It was after siesta before we reached Montepulciano, another town I had longed to visit. Renowned for Vino Nobile di Montepulciano, a red wine produced in the surrounding vineyards, it is also a major producer of cheese, pork, lentils and honey. Entering at Porta al Prato,


it wasn’t long before the magic of this ancient town revealed itself.


The 16th century Palazzo Avignonesi has a handsome smiling lions head either side of the entrance.

The intricate façade of Palazzo Bucelli is made up of sculptures, added in the early 1700s. Etruscan tombstone fragments, funerary urns and frieze plaques combine to create a magnificent feature.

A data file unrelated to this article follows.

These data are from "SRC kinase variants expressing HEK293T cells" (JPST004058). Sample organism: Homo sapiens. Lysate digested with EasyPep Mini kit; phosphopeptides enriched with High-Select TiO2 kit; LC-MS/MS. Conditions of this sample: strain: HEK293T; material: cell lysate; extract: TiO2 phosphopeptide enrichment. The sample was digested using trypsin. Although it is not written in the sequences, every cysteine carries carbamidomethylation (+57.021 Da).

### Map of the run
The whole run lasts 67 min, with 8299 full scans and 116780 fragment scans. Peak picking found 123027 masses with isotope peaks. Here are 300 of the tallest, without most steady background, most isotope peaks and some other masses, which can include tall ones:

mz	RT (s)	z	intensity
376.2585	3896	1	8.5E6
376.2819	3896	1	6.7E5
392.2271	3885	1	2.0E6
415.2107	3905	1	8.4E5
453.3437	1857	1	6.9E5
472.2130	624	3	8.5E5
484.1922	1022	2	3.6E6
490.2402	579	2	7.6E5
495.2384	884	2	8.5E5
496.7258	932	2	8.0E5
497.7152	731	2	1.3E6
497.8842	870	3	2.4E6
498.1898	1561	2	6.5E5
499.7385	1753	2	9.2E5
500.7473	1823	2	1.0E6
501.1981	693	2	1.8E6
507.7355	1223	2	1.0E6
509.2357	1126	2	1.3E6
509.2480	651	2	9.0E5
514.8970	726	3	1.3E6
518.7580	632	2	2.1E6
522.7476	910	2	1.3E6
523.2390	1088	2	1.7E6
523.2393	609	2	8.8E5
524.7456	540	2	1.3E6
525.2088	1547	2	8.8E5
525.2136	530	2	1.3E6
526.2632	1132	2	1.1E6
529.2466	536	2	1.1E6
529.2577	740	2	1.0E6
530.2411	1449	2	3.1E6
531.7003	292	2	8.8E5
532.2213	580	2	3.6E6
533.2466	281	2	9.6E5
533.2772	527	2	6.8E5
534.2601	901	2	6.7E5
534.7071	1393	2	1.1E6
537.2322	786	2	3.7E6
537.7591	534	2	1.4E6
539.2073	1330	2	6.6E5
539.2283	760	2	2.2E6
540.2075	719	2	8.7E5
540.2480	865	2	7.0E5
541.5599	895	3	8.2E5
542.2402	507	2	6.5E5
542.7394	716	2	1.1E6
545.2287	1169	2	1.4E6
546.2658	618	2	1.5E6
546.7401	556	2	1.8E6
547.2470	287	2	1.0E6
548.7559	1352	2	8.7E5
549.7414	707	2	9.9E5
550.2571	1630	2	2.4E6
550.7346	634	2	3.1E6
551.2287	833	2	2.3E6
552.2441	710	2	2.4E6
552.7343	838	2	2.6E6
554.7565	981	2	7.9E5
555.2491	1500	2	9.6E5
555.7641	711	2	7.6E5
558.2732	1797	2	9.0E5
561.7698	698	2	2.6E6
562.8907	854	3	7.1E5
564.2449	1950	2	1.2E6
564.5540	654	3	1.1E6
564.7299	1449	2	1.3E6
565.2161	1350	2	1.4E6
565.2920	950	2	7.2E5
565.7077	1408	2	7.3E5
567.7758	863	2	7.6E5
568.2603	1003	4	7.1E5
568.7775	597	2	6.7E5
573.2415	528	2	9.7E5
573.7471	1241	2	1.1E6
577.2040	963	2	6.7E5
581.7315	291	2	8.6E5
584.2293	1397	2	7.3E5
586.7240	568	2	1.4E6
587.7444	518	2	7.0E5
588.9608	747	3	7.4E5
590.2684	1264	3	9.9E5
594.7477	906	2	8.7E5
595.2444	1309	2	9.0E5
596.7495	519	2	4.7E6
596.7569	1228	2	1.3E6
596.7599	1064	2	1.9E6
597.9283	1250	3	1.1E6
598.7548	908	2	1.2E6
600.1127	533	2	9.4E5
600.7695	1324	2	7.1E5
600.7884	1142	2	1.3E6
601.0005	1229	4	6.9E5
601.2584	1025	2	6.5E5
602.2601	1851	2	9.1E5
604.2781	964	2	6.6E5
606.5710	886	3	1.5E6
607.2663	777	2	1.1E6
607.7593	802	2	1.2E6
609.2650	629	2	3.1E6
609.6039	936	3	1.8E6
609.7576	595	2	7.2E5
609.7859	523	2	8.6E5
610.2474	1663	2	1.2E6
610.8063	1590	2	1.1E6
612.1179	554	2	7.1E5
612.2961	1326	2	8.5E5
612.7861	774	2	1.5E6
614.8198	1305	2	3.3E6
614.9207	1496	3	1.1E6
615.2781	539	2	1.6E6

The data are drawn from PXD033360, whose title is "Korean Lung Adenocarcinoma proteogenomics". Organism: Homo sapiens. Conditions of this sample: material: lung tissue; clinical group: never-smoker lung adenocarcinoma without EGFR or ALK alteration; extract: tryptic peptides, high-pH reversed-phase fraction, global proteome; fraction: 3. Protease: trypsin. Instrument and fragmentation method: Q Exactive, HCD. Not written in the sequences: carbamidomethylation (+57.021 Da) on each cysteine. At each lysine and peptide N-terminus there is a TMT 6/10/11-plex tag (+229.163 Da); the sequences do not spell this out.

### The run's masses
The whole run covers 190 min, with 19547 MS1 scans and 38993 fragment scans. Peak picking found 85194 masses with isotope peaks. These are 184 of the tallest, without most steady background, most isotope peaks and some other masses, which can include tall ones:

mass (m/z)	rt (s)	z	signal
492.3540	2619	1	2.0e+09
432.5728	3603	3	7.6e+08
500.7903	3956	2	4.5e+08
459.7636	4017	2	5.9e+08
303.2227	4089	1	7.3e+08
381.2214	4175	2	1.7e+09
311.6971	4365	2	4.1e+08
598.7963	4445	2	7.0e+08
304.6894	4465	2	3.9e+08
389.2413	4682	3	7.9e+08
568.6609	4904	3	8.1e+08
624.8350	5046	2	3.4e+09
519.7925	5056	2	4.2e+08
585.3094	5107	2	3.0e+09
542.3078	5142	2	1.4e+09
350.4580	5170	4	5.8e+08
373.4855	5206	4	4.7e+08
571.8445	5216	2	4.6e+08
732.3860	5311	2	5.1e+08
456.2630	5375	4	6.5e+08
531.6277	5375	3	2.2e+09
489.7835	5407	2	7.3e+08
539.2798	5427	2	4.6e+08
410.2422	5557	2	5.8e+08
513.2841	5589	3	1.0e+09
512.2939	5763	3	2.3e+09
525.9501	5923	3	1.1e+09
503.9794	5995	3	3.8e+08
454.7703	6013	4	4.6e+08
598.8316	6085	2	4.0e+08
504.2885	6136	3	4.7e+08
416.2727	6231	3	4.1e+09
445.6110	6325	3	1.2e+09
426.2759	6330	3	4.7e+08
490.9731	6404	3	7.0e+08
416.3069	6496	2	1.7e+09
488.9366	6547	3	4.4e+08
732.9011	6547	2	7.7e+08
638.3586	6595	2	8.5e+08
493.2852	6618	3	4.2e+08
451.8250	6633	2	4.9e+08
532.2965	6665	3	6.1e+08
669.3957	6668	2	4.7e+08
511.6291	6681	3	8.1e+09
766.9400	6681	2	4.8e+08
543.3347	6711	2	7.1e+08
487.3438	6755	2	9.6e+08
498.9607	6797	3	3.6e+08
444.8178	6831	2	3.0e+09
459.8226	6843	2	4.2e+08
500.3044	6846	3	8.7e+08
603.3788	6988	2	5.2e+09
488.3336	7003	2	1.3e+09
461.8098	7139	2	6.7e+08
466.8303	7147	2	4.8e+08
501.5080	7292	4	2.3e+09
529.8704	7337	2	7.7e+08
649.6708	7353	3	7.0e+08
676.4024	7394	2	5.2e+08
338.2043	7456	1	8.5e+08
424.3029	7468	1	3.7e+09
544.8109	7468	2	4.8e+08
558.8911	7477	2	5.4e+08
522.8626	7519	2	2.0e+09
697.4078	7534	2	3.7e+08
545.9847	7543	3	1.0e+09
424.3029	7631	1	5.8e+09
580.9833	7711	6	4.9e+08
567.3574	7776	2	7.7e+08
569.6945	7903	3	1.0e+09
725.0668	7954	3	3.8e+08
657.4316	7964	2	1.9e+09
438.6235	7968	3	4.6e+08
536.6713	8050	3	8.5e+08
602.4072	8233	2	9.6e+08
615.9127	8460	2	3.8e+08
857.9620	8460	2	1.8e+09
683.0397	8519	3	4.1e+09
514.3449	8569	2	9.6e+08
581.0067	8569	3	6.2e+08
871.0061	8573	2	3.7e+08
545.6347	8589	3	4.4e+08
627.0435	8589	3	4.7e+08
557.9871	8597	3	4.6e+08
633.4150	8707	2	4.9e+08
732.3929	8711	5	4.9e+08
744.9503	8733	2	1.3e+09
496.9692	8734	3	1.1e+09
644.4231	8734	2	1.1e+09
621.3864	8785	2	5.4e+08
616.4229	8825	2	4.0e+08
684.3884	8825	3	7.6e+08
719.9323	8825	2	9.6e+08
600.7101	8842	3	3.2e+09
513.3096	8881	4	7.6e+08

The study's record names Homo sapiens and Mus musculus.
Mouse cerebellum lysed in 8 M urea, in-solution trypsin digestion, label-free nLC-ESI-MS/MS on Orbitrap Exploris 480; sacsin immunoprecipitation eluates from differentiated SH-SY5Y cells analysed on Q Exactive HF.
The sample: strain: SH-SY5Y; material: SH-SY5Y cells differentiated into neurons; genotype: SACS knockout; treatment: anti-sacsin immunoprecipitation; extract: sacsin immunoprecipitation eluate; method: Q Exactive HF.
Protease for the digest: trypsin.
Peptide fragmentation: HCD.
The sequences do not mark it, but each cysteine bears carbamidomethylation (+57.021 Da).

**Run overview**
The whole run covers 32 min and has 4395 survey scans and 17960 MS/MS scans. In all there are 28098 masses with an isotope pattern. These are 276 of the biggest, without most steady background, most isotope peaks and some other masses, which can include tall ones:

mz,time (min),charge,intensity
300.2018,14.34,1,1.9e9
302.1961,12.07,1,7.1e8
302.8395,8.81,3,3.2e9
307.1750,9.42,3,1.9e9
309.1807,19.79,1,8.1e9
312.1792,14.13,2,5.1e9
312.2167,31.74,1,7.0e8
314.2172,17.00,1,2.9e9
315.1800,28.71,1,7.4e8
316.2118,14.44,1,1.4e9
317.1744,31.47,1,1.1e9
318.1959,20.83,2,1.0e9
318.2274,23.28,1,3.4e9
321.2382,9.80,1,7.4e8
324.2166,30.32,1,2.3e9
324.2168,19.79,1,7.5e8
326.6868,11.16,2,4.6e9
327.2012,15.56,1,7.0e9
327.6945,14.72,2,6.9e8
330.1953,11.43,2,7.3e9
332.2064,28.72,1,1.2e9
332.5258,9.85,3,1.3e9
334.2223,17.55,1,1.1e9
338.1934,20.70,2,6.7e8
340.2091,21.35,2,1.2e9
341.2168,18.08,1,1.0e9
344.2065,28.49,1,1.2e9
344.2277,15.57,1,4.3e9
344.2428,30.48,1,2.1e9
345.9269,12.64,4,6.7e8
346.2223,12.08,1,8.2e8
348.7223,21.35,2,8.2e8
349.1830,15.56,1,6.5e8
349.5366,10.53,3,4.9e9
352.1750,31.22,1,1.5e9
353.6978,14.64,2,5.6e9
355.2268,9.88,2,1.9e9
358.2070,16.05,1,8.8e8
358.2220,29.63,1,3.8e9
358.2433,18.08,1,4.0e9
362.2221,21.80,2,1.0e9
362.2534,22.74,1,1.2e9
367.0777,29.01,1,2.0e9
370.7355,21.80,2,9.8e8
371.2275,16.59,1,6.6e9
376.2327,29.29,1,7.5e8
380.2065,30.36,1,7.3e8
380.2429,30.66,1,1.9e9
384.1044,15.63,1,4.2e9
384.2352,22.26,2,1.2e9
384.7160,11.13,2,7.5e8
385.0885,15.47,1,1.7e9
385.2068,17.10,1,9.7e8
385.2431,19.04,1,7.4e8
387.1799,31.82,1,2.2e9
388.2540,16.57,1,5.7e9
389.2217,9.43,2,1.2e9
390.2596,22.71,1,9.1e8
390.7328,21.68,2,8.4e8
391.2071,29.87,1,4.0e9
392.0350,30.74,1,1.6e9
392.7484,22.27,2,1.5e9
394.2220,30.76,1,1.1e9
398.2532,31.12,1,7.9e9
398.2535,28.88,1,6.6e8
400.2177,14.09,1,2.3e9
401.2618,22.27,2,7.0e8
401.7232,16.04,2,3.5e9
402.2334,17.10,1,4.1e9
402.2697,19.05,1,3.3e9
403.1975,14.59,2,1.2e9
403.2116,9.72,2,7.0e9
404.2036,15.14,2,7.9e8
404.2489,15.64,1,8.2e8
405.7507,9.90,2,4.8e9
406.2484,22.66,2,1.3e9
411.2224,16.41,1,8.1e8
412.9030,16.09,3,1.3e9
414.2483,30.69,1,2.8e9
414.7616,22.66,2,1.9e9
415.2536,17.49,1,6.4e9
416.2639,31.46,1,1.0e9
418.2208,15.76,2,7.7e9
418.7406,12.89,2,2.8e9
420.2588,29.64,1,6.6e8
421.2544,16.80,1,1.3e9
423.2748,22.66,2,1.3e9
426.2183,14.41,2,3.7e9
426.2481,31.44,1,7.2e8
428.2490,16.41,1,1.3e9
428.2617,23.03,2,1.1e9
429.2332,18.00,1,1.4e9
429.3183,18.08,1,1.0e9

Chiesa di Sant’ Agostino was built in 1285AD and was completely renovated in the 15th century.


Above the imposing doorway is a beautiful carved portal featuring the Virgin and Child flanked by St. John and St. Augustine.

The shops were enticing


and the sight of a bus traversing the narrow streets seemed out of place.


We explored as much as we could in the time we had



and our final discovery was the oldest shop in Montepulciano.


It was superbly rustic with fabulous leather goods beckoning from every nook.


The clock had beaten us and after a last gelati indugence, we made our way back to Il Castagno.

4 thoughts on “Montepulciano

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